Furtwängler′s piano concerto - Our guest soloist Maestro Stephan Möller

10 minutes before the last rehearsal

Sakura Hall, where our performance took place, is a community center in Edogawa Ward

Program with a photo of Wilheml and Elisabeth Furtwängler

Last Sunday Furtwängler Institute Philharmonic Orchestra Tokyo held a regular concert and performed Furtwängler′s Symphonic Concerto for Piano and Orchestra in b-minor with the soloist Stephan Möller from Vienna.

As I explained in an earlier article, 2011 is the 125th birth year of Wilhelm Furtwängler and this concert was one of the program items of "Wilhelm Furtwängler Fest Tokyo 2011" organized by the Furtwängler Institute Tokyo. Mr. Noguchi, the representative of the Institute and the conductor of the orchestra, succeeded in getting a celebration message from Frau Elisabeth Furtwängler. She expressed her appreciation for the festival and her satisfaction that Japanese people are interested in Furtwängler not only as conductor but also as composer.

After the earthquake and the accident at a nuclear power plant foreign musicians cancel performances in Japan one after another, though the life in Japan is absolutely safe except for the limited areas near the nuclear plant. Some musicians cancel performances which are to take place in very distant places such as Miyazaki, Kyushu. Miyazaki is some 1,000km away from Fukushima and this is approximately the same distance between Chernobyl and Munich. I cannot blame those artists who hesitate to come over to Miyaszaki, when for example the German Embassy in Japan evacuated hastily from Tokyo to Osaka and advised travellers to "avoid all non-essential travel to … Tokyo".

They have enough reason for that, though Japanese people on their side have every reason not to respect them but to appreciate the brave behavior of 18,000 American soldiers to stay in the hazard area to help the victims. After the end of the immediate rescue works, more than 5000 soldiers and more than 100 nuclear experts stayed in Japan to assist us in fighting against the accident. Though we do not overlook the political motivation behind the American decision, we are definitely impressed by the reliability of the Americans in case of difficulty. Likewise Pinchas Zukerman volunteered to fill the vacancy in the music program in Miyazaki to "cheer up Japan". We learn an English proverb in schools "A friend in need is a friend indeed".

In this context, we cannot express too much gratitude to Maestro Möller, who firmly kept his promise to play the long and difficult piano concerto together with an amateur orchestra in Japan, came to Japan without much financial reward and even rehearsed twice on two weekends before the concert on Sunday.


Stephan Möller was born in Hamburg and studied piano and conducting at the Mozarteum in Salzburg. From 1983 to 1989, he worked at the Salzburg Festival with Herbert von Karajan and other world-renowned conductors.

Since 1990, he holds a teaching position at the University for Music and Performing Arts Vienna. He is frequently invited to hold master classes and lectures. 1999 he founded the "VIP Academy", a successful summer festival for young pianists in Vienna. He is president of the Vienna International Pianists Association.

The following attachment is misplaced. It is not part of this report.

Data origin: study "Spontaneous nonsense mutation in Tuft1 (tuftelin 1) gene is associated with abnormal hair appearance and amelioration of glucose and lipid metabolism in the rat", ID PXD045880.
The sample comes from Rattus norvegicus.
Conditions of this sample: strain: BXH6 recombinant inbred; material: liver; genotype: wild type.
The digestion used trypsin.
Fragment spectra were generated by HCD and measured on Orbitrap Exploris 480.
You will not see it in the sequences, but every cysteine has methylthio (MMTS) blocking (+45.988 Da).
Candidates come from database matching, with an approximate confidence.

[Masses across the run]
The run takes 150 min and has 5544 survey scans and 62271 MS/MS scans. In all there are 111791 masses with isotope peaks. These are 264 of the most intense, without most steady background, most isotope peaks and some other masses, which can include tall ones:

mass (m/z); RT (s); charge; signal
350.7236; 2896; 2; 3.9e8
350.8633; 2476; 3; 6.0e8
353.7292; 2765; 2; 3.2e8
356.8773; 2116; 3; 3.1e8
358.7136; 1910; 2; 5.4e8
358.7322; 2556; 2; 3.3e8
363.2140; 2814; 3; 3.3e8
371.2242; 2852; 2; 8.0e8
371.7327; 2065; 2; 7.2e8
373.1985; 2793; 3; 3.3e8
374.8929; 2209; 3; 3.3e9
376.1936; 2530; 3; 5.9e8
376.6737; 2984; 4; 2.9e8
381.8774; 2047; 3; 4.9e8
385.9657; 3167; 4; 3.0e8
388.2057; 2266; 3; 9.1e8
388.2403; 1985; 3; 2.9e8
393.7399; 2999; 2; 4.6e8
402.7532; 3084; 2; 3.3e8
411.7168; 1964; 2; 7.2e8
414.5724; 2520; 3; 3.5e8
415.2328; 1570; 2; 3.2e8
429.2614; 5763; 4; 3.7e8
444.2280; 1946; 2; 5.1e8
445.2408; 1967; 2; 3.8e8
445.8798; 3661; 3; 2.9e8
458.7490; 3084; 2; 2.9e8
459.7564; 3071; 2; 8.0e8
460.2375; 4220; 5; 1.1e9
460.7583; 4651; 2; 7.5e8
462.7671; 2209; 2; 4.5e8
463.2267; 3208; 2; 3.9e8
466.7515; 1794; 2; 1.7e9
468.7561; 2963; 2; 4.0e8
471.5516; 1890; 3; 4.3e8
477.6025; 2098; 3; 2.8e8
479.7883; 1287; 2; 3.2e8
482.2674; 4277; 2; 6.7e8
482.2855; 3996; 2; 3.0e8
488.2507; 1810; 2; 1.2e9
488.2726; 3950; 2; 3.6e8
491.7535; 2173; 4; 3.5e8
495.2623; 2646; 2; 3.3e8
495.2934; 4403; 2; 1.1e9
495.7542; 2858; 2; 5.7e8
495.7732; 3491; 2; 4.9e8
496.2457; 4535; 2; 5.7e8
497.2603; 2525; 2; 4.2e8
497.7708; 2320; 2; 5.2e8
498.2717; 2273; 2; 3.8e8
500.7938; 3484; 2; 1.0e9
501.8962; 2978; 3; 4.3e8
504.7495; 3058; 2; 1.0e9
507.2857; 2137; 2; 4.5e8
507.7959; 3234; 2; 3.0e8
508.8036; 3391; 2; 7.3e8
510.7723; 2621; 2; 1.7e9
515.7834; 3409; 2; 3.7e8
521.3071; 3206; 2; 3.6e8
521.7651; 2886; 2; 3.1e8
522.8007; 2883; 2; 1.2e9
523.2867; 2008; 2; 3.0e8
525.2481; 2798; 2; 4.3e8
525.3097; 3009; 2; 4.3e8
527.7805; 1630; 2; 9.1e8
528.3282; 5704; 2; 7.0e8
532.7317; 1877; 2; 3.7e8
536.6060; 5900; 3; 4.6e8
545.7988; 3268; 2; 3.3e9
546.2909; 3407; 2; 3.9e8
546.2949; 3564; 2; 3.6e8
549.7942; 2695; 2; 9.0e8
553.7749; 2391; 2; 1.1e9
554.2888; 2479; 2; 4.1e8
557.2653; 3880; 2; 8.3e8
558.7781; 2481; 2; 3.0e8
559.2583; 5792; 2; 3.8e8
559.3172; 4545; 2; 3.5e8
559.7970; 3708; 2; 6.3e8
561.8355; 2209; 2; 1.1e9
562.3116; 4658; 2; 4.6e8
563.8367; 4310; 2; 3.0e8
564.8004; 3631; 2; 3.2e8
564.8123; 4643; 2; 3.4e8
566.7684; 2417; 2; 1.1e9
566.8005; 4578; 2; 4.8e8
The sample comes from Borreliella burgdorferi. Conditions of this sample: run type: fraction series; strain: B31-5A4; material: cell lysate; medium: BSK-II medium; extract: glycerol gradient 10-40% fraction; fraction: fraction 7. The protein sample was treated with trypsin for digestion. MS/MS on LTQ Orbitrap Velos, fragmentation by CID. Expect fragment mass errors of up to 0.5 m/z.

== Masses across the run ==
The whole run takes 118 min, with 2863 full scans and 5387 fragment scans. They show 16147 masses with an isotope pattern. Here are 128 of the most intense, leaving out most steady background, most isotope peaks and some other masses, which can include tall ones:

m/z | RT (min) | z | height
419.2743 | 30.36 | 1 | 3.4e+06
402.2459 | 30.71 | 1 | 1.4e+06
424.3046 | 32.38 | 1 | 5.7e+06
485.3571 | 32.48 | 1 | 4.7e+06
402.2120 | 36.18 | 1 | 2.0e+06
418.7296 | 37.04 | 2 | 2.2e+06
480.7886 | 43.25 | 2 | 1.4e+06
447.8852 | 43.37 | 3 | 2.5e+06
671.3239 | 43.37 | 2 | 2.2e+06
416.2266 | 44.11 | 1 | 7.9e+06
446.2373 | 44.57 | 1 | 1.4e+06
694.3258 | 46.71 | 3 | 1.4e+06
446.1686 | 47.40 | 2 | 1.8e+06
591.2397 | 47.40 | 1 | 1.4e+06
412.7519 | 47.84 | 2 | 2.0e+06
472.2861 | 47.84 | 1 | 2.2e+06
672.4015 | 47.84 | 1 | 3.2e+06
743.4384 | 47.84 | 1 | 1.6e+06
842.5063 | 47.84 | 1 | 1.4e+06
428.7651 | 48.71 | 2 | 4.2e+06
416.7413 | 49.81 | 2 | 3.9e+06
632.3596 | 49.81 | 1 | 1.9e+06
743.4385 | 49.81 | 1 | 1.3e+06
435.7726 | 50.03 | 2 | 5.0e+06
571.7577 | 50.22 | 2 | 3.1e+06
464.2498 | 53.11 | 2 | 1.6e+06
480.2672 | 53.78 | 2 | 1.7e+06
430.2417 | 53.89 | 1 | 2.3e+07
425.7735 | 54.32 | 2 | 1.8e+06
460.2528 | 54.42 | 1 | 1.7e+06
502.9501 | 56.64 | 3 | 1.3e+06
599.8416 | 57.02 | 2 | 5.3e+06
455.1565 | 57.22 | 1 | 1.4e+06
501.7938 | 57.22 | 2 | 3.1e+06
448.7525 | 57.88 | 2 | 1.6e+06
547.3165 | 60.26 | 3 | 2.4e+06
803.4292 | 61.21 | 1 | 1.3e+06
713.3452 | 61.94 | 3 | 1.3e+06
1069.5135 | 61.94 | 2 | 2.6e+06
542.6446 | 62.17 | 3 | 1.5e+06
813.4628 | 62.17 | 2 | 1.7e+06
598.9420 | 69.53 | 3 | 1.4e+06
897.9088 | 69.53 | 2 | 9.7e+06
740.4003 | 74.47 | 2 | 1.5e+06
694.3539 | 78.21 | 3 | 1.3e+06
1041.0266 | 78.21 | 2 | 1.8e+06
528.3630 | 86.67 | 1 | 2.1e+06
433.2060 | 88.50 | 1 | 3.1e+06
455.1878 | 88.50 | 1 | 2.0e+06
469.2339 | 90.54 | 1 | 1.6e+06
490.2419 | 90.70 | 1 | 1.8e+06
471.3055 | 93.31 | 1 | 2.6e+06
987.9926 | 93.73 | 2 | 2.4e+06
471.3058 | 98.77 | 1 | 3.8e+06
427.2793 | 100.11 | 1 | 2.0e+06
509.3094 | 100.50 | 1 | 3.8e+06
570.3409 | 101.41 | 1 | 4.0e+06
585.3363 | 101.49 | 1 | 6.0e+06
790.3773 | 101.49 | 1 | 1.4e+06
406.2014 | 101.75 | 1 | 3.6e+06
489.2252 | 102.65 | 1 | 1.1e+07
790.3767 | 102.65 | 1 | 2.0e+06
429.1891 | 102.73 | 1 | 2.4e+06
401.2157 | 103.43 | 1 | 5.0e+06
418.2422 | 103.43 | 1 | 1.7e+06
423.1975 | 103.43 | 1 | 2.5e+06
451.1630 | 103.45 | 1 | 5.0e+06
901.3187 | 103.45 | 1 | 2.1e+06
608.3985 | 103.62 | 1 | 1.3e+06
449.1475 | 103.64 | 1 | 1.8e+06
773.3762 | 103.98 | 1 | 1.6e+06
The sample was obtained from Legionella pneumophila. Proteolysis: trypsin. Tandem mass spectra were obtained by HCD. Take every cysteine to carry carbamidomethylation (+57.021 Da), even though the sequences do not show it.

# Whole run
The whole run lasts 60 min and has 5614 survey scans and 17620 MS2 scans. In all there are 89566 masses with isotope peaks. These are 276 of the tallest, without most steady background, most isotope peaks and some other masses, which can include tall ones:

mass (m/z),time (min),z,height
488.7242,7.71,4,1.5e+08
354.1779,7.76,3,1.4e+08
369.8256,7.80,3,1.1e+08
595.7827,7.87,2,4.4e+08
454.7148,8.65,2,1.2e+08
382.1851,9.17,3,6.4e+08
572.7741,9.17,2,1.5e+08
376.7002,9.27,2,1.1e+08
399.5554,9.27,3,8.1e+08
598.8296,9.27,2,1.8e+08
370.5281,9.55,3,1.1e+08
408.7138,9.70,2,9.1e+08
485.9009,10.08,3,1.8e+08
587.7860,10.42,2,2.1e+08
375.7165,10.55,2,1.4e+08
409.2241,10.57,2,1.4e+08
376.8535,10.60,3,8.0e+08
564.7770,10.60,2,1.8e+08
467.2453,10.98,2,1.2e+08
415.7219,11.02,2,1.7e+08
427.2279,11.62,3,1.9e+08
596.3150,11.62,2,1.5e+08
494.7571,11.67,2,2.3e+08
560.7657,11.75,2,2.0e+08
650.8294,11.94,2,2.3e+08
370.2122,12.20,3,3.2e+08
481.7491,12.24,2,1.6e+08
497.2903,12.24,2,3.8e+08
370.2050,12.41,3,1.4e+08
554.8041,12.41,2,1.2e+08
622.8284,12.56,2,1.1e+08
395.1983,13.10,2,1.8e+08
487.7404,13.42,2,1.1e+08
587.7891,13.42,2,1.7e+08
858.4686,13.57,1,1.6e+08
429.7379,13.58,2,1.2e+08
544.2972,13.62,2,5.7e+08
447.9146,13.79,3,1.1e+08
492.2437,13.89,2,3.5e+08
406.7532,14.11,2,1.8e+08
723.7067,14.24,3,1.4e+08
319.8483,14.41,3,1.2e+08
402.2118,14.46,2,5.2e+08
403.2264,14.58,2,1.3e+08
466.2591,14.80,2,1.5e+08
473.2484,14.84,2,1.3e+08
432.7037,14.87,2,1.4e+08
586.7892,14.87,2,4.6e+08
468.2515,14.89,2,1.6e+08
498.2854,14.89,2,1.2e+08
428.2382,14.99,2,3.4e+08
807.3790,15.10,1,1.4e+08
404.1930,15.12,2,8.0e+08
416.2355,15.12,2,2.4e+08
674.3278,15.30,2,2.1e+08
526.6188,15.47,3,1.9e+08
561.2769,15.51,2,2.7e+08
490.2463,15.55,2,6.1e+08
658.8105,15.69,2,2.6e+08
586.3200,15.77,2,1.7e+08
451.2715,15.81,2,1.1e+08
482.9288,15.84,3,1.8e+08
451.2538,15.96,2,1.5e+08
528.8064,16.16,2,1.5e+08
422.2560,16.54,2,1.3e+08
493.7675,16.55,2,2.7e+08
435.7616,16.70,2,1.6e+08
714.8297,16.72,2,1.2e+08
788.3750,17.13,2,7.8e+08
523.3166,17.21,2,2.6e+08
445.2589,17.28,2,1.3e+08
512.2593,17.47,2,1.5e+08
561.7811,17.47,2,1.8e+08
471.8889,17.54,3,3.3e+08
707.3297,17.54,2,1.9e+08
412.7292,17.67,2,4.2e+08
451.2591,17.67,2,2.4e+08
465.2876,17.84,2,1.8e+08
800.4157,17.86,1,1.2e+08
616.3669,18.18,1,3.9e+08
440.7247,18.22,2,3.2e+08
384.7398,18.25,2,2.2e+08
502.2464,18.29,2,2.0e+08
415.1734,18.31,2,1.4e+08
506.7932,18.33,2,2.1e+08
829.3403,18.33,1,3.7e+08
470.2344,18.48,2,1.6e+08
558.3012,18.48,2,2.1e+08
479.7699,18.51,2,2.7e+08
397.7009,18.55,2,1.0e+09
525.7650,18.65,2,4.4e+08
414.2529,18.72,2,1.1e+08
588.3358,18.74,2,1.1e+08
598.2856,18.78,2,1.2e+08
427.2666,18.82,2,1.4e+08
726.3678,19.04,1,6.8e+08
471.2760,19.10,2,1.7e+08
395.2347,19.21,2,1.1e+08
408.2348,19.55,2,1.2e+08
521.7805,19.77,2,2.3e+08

(source: Internationale Meisterkurse Mistelbach)

A snap-shot during the rehearsal

Möller-sensei checking the piano

To tell frankly, the Furtwängler′s piano concerto is not an easy piece to enjoy. It is very long - longer than an hour. It is written in the late romantic style and therefore certainly easier for average music listeners to accept compared with Schönberg’s atonal music and other music with novel music style. However, too many musical elements are involved in the work and the diffusive style makes the work less pellucid and more difficult to enjoy, though there are attractive passages here and there.

By the way, the music sheet for violin (20 pages) is less voluminous compared with viola (29 pages) or cello (27 pages). This means that we had long rests during the performance and I had difficulty in recognizing where I was, especially because the place of accent in a bar is irregular and moves frequently. I found it extremely difficult to count rest bars without knowing the music well and to decide where to enter. Therefore, I had to be alert all through the music and felt exhausted after the performance.

Möller-sensei responding to the applause
Having said this, I want to underline that Maestro Möller overcame the weakness of the composition with his powerful and resolute performance. Though he comes from Hamburg, he is not such a giant as many Japanese people might imagine as a North German. However, his performance was really gigantic.

The orchestra players were all stimulated by his performance and the audience did not have chances to take naps! We were all impressed and enchanted by his music and thought "this is real German music!" The applause lasted long.

Maestro has been to Japan already about 10 times. He declared during the after-performance party that he was ready to come over to Japan again to perform with the Furtwängler Institute Philharmonic Orchestra. Our endless applause goes to Möller-sensei!

Receiving applause - It is usual that Japanese audience refrain from sitting the front seats!